These two ferns could become your new regular use plants in designs.  They are evergreen, not as tall as many ferns and look good in foundation plantings.  Place them in partly shaded and shady areas.

Olive colored foliage makes this fern unique for Portland Landscapes

Makinoi’s Holly Fern – Polystichum ‘Makinoi’

Sword Leafed Holly Fern – Polystichum xiphophylum is neat and small at 15″ tall.

Makinoi’s Holly Fern – Polystichum  ‘Makinoi’ –  Olive, straw gold and russet fern with lustrous fronds is beautifully different than other ferns. Judith says it like this: “There is a reptilian sheen to the olive-green linear-lanceolate fronds which blends subtly into the varied straw to chestnut colored scales cloaking the supporting framework.”   It’s typically a 2-footer and evergreen or ever olive.  Some filtered morning light is okay but this fern is not for sunny areas.

Shade Garden Combination of fern and hosta

ANLD Member Rick Hansen design Arachniodes Standishii – Upside Down Fern in 2015 Designers Garden Tour. Note the color echo achieved by matching the mid green of the fern with the mid green leaf edge of the hosta.  See the contrast from the ruffled texture of the fern with the smooth hosta leaf.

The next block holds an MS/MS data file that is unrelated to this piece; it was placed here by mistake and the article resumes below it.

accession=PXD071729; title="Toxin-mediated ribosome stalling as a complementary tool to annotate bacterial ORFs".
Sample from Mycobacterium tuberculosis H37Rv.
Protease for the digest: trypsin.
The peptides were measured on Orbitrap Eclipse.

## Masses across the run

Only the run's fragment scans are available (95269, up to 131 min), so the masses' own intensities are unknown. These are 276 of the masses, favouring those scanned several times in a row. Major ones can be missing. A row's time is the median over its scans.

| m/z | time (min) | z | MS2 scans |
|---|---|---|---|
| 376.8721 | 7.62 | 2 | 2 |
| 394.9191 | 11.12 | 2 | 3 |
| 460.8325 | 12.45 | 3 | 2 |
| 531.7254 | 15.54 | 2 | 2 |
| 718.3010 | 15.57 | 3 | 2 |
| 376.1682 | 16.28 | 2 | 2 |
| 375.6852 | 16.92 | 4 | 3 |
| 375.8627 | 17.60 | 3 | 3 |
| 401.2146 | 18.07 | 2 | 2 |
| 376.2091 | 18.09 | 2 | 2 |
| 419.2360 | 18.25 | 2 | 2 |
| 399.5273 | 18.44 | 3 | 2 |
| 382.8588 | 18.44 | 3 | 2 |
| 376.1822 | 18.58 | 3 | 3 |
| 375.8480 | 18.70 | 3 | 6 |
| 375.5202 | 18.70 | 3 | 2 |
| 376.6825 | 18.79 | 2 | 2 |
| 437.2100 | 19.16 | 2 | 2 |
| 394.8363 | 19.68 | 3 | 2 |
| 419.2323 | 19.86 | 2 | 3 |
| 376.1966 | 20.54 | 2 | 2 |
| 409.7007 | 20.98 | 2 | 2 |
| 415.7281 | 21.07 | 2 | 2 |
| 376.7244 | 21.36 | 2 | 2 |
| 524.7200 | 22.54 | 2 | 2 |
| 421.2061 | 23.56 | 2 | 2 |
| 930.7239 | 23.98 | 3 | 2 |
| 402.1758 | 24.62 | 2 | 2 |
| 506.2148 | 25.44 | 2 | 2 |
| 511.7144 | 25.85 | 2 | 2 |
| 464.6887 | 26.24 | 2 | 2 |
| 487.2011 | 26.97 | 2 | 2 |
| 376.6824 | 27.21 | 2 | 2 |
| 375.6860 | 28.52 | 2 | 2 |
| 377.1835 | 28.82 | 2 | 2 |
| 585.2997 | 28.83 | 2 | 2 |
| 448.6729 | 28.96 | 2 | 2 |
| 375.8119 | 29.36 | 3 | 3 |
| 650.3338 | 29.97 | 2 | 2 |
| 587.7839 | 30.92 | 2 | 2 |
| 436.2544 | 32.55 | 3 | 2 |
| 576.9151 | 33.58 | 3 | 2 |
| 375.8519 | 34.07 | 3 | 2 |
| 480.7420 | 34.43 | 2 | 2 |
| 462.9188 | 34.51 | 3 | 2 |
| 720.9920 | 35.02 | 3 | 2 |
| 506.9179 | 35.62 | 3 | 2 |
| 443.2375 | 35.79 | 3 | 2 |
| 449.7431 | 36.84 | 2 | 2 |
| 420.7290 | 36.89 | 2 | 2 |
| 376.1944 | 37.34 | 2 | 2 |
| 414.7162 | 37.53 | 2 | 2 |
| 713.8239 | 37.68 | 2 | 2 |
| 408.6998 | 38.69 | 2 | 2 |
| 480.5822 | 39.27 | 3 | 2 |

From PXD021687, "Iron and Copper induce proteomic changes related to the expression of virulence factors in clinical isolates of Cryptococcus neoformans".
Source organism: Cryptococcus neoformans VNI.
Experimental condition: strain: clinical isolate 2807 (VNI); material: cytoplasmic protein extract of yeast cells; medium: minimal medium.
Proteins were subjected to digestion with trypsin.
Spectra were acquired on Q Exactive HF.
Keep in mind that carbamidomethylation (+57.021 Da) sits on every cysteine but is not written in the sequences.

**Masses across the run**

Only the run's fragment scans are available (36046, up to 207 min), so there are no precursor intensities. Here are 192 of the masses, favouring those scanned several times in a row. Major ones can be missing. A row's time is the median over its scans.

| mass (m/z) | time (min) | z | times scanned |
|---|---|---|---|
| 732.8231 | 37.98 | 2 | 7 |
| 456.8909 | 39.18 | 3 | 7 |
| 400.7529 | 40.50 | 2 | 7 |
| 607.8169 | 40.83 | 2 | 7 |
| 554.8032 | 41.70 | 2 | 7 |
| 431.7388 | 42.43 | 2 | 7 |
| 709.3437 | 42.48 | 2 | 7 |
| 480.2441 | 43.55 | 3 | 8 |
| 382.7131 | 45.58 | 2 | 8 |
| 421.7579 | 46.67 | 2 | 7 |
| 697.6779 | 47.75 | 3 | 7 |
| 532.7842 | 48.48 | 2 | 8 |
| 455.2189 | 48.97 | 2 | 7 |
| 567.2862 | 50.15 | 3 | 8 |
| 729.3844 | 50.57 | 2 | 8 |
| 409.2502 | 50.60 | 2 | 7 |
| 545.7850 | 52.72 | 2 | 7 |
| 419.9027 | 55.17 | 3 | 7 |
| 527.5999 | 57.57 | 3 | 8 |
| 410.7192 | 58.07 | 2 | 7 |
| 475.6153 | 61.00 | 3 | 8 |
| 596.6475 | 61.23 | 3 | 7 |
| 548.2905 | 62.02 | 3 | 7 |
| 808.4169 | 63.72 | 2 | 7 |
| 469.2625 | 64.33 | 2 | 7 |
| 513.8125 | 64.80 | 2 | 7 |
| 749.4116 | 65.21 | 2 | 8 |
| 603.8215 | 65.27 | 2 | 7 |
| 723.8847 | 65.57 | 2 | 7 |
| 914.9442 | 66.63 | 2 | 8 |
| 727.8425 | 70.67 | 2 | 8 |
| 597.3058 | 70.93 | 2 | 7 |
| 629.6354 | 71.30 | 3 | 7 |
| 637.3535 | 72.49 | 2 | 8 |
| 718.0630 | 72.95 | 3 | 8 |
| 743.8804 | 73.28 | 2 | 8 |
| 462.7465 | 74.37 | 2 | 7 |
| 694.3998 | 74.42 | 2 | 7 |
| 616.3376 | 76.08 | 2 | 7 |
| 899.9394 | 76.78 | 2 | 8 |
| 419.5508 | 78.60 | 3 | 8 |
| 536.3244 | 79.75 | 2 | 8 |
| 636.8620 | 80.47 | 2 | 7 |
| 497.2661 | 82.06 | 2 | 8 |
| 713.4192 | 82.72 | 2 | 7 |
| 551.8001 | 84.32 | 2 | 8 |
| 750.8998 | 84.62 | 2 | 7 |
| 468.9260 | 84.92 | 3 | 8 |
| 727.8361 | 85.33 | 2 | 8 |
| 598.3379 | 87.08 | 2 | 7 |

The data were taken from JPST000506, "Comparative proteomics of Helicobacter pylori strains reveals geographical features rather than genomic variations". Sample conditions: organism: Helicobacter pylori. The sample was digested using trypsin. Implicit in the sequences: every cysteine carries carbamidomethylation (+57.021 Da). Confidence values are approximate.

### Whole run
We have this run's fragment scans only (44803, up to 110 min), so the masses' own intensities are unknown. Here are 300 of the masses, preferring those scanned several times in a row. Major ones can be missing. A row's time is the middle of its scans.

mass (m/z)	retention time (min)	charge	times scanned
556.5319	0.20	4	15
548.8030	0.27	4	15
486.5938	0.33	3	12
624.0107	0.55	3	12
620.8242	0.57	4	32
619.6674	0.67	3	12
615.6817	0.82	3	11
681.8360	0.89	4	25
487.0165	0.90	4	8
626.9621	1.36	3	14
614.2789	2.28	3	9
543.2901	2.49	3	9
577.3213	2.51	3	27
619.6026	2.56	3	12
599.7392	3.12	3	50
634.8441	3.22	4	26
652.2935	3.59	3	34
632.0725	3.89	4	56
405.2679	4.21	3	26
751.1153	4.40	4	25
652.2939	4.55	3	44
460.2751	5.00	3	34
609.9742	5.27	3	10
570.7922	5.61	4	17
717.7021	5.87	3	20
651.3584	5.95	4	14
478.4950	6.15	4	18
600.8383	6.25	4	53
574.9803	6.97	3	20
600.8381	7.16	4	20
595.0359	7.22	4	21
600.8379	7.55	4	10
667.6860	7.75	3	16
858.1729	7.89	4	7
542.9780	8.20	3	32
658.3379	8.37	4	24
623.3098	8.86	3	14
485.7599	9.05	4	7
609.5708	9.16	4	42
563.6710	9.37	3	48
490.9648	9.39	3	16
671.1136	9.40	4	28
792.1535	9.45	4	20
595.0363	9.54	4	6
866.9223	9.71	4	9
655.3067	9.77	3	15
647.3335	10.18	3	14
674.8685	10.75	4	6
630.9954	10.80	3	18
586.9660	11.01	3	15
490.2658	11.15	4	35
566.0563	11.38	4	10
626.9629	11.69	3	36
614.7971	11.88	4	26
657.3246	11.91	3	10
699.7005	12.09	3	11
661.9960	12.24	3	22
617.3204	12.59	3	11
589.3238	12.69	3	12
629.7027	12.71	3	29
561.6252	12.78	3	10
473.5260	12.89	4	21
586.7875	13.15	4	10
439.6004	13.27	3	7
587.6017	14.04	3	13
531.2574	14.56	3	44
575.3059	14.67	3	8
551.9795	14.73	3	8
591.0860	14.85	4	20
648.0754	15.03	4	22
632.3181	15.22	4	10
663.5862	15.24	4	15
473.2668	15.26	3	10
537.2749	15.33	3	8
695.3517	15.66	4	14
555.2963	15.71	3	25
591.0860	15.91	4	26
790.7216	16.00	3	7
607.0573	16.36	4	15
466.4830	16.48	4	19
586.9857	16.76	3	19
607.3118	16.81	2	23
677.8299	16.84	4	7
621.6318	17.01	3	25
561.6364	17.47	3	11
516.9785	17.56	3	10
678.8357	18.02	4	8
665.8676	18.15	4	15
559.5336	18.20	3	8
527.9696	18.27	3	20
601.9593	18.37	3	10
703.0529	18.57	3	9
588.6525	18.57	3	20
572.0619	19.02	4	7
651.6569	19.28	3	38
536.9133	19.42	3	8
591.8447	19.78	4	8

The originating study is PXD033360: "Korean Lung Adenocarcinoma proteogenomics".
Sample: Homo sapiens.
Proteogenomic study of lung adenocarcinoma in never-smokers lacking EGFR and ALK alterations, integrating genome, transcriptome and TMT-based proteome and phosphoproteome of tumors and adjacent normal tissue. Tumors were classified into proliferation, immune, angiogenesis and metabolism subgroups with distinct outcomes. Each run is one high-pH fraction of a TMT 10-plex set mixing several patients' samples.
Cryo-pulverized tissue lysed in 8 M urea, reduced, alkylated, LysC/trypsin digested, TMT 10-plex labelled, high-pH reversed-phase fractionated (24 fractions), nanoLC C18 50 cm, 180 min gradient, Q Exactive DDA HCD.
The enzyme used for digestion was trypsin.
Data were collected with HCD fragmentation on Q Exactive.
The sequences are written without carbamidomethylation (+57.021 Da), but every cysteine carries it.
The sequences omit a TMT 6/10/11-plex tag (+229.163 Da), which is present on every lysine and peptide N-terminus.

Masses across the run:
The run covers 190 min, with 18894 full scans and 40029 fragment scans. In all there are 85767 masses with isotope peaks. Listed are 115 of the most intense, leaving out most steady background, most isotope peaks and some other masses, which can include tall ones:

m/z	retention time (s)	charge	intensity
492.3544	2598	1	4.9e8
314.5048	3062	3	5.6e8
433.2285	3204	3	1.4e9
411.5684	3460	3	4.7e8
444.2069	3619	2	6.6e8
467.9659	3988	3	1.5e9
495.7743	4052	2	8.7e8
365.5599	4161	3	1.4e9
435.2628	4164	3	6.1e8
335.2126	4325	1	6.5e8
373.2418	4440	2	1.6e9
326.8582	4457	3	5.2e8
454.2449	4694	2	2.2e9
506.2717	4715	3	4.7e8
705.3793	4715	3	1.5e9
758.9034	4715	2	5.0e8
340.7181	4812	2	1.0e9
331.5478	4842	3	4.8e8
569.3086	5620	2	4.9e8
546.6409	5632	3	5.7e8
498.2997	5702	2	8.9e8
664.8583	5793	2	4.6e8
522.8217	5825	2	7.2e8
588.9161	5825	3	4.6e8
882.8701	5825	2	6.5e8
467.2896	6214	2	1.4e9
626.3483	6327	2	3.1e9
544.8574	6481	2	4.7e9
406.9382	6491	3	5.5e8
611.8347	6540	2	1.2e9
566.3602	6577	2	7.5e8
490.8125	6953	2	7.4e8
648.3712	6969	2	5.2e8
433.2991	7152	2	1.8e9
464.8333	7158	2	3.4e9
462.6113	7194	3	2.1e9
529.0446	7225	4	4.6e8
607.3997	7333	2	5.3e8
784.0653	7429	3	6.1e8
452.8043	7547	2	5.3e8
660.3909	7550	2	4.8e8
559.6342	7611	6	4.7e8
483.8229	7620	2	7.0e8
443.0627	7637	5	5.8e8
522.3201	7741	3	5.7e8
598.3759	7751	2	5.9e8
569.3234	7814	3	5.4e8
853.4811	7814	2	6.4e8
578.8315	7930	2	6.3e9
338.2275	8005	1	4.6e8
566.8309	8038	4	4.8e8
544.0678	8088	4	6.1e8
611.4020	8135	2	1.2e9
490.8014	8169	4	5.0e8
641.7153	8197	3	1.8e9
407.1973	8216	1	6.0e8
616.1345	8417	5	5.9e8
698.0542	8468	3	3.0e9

Big Drama Fern

Upside Down Fern – Arachniodes Standishii  –  It’s not an upside down plant but the way the little pinnae are organized is opposite of all the other Arachniodes ferns in the world.  What I  care about is that it is cold hardy here (native to Korea and Japan), has an over the top lacy pattern and is easy to grow.  It’s semi evergreen.  It can take a little direct morning sun, typically place it in filtered shade with some deeper afternoon shade.  Plant it in front of other plants for a peek through the lace curtain effect.  It can eventually get large (4′ tall and wide) and I am trying mine on the north side where it will get sun until noon in mid June.  I’m pushing my luck a bit so we will see if it scorches and if so how long it takes to recover.